Editor’s Letter for June/July 2023
By John Roark
The invitation suggested themed attire, 1960s style: Laugh-In, Woodstock, Mad Men. I went with the closest I had to retro: a shirt printed with hula dancers and a pair of white suede sneakers, hoping I wouldn’t stand out in the crowd as some kind of square. The soiree was an homage to the era in which Scottsdale North CityHomes was born, setting the high bar for swanky Sonoran living. And the denizens of what is still one of our toniest developments were dressed to the nines in everything from floral caftans to love beads to mid-20th-century hipster couture.
In addition to “esprit de townhome,” the true reason for celebration was the property’s January 2023 induction into the National Register of Historic Places. As our hosts unveiled a commemorative plaque and detailed the complicated road to this significant designation, I looked around the gathering and, admittedly, got a little choked up. The love for and pride in this community was palpable, which can be rare when many neighborhoods have become impersonal, where interaction happens only when necessary and neighbors don’t even know each other’s names.
I had probably driven by Scottsdale North thousands of times in the last 25 years, intrigued by its cool and stately vibe. Last year I decided to finally take a peek beyond the entrance and was blown away by what a jewel box this little province is. With my first foray, the idea for a Phoenix Home & Garden pictorial was born. I soon learned that the residents are as singular and welcoming as their enclave. They opened their homes to our creative team and shared their tales of how they came to call this slice of heaven home.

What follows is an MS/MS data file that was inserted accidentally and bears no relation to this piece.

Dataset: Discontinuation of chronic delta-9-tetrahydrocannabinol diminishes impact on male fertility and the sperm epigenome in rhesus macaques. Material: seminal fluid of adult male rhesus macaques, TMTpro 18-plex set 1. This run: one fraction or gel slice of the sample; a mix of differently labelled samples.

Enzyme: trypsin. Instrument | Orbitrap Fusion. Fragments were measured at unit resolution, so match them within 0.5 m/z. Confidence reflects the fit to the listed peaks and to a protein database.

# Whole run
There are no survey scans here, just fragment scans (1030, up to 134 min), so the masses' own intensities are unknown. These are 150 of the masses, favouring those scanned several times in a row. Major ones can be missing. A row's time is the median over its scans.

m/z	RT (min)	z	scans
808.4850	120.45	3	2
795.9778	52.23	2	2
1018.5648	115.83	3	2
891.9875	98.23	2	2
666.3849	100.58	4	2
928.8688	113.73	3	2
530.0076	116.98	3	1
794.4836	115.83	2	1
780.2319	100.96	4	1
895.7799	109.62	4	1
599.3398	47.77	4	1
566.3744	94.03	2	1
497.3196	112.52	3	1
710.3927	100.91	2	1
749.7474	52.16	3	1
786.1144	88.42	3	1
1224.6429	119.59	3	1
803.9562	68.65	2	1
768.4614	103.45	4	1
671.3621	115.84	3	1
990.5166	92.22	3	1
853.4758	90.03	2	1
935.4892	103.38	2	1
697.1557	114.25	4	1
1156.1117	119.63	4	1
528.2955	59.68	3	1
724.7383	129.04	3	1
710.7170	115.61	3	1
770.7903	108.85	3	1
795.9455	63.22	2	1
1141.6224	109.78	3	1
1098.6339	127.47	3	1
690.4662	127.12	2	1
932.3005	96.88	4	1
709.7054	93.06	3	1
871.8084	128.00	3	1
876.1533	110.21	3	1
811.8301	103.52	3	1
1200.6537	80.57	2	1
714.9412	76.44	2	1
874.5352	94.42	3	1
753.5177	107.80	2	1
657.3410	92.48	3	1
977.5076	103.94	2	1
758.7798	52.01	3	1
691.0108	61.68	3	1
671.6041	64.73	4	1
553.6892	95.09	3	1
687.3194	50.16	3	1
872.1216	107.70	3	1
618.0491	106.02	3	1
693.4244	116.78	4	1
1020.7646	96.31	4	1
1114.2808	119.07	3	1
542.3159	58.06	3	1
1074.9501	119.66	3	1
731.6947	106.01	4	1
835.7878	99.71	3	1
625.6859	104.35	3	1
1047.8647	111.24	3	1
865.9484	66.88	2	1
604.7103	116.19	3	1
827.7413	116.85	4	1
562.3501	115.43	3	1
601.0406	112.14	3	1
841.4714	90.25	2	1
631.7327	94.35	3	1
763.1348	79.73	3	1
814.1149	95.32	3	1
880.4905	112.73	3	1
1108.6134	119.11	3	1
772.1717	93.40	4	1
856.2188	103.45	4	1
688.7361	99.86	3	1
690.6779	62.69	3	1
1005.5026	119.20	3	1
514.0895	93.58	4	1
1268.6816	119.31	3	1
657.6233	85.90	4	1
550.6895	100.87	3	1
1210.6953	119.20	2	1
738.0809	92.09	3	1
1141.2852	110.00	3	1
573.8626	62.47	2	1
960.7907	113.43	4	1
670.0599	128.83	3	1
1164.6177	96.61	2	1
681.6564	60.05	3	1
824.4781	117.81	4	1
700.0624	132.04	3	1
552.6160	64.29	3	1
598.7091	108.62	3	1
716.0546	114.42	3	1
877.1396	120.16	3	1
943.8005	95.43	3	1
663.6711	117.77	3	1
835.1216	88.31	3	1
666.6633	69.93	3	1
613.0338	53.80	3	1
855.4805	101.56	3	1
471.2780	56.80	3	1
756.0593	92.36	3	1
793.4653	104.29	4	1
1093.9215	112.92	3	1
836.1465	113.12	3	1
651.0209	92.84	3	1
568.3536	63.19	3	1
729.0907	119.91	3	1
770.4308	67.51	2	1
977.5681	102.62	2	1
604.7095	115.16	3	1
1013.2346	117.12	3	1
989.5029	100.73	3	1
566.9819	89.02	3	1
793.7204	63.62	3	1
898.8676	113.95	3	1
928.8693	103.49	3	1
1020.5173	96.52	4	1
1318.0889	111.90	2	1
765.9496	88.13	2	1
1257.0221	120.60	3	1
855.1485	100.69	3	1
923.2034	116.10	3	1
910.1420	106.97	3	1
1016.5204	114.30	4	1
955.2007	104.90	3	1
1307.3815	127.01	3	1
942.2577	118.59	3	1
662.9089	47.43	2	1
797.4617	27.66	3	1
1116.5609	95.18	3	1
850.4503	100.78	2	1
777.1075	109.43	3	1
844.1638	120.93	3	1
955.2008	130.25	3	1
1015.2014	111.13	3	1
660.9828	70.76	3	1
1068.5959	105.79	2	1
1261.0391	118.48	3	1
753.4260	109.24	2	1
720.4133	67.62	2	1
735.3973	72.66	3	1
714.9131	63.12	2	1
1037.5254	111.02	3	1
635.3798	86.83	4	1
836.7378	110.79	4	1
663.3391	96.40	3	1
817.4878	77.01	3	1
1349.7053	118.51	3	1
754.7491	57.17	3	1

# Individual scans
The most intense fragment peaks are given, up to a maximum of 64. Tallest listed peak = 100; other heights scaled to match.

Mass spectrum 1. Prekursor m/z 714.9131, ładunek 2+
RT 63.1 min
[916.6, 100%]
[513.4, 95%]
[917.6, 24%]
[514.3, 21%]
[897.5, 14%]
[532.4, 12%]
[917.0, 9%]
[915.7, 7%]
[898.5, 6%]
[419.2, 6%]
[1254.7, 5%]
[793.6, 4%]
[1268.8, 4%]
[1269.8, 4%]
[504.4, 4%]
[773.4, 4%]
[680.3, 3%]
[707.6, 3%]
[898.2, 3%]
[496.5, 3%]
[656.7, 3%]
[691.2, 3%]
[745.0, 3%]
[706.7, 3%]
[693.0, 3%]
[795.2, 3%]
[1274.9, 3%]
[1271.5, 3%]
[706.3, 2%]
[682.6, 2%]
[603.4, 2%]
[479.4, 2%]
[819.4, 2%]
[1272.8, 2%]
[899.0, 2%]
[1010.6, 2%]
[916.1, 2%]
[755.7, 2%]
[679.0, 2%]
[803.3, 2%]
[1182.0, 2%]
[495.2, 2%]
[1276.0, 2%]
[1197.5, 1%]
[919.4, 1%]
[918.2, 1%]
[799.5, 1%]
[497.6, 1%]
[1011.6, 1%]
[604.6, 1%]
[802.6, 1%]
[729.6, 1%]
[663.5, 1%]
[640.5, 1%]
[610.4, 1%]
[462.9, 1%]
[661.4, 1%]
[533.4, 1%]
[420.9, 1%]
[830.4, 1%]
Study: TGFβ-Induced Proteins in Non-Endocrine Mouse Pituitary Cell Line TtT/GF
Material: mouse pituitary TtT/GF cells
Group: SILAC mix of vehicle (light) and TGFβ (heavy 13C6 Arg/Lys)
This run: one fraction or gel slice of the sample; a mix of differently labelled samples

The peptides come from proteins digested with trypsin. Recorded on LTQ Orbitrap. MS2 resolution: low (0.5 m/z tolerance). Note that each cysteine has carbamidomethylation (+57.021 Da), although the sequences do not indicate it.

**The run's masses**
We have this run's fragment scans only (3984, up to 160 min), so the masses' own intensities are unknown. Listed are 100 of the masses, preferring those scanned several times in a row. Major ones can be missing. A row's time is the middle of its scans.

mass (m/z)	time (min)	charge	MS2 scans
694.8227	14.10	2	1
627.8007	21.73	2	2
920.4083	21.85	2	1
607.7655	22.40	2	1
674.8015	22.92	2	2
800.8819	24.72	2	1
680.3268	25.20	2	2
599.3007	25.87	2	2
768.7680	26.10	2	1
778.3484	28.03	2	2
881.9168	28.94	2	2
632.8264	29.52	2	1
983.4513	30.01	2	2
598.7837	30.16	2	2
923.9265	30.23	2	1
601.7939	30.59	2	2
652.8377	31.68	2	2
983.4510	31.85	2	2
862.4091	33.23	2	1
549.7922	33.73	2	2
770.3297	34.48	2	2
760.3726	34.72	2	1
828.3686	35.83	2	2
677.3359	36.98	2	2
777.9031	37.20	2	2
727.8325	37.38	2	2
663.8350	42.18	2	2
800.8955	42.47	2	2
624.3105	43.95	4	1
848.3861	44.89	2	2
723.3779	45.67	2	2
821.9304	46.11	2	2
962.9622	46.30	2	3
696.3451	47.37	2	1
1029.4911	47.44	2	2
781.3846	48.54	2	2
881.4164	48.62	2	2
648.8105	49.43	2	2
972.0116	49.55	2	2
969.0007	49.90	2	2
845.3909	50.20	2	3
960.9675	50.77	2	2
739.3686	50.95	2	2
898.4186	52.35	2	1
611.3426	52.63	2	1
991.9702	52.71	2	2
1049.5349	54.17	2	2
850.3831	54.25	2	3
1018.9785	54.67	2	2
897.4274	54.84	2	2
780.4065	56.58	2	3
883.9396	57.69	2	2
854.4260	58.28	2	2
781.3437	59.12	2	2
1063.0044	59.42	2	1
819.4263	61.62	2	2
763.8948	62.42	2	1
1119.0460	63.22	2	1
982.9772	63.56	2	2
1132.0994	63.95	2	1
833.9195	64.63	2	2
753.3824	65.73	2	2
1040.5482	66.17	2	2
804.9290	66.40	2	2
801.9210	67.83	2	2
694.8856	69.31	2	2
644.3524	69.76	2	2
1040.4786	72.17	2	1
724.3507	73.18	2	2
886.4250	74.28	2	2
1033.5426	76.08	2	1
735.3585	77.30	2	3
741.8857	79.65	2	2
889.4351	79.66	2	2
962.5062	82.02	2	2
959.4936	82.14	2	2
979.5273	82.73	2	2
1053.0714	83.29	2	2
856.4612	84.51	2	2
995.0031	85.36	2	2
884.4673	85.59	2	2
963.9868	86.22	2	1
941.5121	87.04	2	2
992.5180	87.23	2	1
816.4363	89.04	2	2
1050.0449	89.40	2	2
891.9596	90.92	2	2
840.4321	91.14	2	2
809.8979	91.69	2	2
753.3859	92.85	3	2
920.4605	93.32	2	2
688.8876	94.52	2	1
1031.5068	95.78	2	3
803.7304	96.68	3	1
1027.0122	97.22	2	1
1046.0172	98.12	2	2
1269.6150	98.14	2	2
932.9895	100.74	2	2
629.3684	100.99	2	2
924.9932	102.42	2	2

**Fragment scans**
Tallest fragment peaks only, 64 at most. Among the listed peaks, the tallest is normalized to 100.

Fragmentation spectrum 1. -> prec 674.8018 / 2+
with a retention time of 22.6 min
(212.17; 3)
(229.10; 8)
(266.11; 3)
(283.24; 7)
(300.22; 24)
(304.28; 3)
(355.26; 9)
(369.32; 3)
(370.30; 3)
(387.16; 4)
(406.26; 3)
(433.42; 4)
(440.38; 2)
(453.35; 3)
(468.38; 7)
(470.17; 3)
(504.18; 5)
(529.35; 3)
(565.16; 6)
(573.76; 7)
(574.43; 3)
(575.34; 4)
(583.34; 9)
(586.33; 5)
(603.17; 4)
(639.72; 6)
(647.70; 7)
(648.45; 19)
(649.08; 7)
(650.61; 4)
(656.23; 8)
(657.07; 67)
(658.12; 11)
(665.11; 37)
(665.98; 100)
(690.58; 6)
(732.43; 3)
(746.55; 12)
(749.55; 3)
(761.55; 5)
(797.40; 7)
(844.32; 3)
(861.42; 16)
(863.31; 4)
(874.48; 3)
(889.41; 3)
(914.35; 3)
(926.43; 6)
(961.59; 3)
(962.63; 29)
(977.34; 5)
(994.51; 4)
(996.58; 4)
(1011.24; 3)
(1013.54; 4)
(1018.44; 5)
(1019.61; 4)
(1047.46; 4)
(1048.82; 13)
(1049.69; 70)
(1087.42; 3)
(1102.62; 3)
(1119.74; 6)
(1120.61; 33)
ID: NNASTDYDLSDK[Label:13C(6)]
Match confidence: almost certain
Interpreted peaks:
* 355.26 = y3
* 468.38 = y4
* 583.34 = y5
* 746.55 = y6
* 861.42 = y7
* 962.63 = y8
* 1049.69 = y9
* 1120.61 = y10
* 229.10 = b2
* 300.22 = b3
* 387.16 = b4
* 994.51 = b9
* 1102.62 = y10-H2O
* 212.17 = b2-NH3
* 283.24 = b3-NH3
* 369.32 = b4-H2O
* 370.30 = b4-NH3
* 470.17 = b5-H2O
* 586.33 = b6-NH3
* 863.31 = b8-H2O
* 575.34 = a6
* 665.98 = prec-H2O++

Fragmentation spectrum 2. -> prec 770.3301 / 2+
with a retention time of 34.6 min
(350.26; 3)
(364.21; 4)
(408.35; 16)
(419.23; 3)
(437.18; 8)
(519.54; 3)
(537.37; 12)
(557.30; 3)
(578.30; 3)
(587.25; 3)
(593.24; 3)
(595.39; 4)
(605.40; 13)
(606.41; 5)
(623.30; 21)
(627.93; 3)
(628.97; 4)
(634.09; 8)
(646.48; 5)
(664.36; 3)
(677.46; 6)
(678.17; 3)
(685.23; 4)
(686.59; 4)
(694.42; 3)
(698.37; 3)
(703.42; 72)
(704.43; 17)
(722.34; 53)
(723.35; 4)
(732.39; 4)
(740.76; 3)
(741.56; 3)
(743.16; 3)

You may have noticed that we have a thing for homes, buildings and communities that have stories to tell. We believe that they deserve our respect and should be treated with care and reverence. To that end, it is our great pleasure to bring you this issue, brimming with if-these-walls-could-talk features.
We dedicate these pages to those who work tirelessly to preserve the great Arizona structures that were here, in many cases, long before many of us were, and to those who seek out these sanctuaries as settings for their personal histories.
Editor in Chief